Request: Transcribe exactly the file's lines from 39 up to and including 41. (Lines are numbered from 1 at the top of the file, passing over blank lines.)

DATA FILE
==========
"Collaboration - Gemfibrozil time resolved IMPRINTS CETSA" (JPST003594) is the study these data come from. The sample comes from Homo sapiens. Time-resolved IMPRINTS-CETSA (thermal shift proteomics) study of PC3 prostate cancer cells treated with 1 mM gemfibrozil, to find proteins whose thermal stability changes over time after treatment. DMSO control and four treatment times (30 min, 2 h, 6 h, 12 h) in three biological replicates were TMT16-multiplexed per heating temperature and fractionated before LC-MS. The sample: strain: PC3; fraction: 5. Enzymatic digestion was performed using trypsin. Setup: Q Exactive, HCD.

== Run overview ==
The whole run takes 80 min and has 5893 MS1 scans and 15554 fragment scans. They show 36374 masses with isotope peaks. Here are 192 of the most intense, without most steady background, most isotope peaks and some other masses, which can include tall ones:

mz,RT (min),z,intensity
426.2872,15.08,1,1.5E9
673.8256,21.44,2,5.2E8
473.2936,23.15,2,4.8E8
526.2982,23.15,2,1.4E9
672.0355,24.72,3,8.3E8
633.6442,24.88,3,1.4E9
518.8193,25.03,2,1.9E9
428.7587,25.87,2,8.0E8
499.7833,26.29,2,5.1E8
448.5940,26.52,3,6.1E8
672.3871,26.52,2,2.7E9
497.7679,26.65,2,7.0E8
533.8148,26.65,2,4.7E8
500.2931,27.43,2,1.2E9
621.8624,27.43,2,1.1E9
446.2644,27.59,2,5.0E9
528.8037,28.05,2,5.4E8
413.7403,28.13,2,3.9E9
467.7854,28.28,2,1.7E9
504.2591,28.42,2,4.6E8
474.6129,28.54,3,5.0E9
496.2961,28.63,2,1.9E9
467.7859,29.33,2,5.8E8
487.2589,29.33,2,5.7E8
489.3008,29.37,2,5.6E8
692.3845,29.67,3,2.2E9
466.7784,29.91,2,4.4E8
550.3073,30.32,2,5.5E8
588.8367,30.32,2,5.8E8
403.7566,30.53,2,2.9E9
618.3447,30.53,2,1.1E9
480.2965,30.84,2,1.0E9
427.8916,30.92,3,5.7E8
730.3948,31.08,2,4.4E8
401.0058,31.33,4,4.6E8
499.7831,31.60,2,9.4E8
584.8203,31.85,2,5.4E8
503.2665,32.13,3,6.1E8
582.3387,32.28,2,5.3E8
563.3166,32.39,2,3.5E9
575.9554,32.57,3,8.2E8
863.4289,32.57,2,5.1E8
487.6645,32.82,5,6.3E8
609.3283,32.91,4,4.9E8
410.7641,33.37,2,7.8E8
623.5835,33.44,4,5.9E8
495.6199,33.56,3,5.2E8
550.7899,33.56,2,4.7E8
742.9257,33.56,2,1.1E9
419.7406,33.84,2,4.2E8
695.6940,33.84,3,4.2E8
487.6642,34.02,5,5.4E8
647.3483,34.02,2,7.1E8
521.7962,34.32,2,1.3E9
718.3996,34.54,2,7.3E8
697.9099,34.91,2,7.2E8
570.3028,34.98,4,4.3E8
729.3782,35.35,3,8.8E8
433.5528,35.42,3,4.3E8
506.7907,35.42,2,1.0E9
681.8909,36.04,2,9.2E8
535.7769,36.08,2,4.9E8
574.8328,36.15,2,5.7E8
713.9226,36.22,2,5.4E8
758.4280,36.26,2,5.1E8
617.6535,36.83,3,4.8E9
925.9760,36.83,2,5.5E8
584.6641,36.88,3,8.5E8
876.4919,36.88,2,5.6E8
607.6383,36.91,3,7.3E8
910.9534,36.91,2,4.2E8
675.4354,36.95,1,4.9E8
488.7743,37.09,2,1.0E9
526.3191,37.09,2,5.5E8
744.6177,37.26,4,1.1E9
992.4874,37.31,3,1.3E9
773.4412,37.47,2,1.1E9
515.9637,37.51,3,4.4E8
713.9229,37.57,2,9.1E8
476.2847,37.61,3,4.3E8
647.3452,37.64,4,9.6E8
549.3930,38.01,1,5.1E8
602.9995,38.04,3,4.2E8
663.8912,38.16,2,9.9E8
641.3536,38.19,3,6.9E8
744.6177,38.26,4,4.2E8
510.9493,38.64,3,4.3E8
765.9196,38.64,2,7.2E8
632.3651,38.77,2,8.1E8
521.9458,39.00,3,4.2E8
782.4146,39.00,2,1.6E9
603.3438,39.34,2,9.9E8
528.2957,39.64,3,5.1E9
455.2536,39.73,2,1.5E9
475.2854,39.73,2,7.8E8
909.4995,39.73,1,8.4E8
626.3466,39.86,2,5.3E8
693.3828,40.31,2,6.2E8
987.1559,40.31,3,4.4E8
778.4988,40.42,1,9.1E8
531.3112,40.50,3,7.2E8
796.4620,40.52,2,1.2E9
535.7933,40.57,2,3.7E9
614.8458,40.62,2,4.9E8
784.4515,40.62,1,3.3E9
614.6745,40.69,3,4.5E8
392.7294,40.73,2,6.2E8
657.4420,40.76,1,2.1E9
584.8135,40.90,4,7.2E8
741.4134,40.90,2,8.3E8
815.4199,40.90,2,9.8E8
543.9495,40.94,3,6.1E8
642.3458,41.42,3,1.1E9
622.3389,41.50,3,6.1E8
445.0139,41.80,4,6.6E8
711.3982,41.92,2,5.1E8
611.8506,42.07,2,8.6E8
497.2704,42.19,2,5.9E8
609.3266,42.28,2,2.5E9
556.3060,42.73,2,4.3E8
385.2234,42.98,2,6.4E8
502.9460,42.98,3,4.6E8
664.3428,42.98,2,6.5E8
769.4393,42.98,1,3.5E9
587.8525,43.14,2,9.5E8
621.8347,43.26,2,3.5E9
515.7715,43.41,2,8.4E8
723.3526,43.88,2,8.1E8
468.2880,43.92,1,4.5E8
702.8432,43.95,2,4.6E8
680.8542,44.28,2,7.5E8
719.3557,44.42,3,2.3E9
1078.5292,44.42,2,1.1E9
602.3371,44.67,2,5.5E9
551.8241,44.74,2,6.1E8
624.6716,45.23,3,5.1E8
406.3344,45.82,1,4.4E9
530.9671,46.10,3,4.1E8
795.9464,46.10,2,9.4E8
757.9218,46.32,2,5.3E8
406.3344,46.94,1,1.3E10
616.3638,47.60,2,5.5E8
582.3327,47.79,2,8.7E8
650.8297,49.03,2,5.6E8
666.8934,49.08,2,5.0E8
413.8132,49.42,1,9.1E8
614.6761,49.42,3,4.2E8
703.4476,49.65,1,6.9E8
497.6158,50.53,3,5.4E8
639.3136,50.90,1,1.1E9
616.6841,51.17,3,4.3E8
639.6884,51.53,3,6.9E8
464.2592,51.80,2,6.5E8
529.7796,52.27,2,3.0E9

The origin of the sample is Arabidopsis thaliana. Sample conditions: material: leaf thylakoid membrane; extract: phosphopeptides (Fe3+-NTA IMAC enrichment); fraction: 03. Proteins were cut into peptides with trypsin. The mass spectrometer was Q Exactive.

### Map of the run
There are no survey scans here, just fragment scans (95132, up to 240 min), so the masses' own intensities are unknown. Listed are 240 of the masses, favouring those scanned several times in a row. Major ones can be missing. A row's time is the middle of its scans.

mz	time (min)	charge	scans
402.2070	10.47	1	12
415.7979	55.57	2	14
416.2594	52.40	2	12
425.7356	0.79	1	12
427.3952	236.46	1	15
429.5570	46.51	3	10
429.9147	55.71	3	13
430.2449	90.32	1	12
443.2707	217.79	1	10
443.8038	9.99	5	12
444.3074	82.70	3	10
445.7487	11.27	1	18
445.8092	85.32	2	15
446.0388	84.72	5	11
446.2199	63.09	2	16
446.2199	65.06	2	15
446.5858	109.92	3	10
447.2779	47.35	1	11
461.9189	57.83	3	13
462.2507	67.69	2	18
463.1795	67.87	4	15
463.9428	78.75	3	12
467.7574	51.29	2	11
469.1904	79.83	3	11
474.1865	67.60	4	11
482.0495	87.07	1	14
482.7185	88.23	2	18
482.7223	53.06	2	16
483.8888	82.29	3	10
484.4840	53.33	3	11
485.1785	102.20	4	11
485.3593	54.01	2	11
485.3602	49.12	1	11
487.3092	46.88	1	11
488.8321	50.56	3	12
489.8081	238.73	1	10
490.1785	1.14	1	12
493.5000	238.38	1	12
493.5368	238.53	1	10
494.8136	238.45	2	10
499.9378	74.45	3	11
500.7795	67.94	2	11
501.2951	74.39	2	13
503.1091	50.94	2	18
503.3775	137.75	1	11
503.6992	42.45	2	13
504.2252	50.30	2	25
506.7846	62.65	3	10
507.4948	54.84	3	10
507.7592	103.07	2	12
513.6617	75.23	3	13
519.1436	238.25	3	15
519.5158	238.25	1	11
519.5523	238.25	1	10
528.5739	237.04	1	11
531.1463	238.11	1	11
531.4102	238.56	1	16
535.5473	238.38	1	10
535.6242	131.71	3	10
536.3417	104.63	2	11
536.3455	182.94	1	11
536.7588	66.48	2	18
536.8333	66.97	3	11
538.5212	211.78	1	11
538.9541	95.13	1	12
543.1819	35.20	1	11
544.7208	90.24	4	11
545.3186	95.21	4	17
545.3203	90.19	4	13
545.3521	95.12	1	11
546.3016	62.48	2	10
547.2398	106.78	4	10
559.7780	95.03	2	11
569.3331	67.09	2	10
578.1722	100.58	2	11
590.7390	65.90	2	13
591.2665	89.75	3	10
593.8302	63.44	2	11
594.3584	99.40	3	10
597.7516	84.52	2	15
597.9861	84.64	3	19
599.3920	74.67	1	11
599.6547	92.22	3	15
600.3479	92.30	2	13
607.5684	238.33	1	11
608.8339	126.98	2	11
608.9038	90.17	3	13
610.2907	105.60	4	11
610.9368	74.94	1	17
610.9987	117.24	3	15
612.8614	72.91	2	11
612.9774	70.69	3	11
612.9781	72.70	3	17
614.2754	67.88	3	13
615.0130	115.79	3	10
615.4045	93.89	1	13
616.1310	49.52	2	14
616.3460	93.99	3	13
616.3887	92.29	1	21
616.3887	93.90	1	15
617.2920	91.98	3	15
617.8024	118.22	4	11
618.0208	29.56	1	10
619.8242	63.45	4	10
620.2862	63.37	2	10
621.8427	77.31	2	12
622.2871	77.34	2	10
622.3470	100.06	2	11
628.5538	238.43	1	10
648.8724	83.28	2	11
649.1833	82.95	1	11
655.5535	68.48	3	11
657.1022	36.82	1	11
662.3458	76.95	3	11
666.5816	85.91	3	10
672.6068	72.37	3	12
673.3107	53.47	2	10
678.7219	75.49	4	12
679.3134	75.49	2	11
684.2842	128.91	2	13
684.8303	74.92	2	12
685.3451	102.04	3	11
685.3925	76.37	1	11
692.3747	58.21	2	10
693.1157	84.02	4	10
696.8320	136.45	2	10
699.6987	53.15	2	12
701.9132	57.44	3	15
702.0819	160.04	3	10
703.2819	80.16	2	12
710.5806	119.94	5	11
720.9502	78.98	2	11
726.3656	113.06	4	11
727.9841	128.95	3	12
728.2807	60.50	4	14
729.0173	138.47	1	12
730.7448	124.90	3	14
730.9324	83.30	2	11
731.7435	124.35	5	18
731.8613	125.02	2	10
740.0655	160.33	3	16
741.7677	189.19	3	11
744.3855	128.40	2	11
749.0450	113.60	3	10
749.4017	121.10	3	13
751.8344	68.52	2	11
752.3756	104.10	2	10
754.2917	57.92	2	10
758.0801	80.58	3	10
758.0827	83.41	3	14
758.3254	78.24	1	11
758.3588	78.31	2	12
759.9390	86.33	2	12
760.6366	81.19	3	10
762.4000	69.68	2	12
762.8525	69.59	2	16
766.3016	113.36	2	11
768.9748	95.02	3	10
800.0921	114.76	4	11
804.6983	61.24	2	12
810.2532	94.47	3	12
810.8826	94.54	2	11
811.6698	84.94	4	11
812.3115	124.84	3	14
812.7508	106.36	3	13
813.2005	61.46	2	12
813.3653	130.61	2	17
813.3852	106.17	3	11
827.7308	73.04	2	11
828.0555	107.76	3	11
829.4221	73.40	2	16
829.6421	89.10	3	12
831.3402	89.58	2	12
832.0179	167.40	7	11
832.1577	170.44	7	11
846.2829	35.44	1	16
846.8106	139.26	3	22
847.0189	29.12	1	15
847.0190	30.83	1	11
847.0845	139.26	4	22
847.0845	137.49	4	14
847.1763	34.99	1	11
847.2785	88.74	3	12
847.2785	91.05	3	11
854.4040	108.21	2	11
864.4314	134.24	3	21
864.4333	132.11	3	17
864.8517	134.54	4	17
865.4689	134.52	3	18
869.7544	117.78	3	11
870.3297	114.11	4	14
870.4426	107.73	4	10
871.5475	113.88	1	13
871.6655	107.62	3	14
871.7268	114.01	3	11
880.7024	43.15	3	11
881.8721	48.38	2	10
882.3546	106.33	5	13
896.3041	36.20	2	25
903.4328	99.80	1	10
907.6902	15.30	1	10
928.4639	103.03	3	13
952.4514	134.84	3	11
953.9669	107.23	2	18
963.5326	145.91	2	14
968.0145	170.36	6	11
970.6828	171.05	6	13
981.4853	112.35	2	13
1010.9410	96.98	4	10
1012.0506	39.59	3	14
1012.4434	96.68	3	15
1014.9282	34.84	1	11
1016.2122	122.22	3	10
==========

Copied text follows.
401.0058,31.33,4,4.6E8
499.7831,31.60,2,9.4E8
584.8203,31.85,2,5.4E8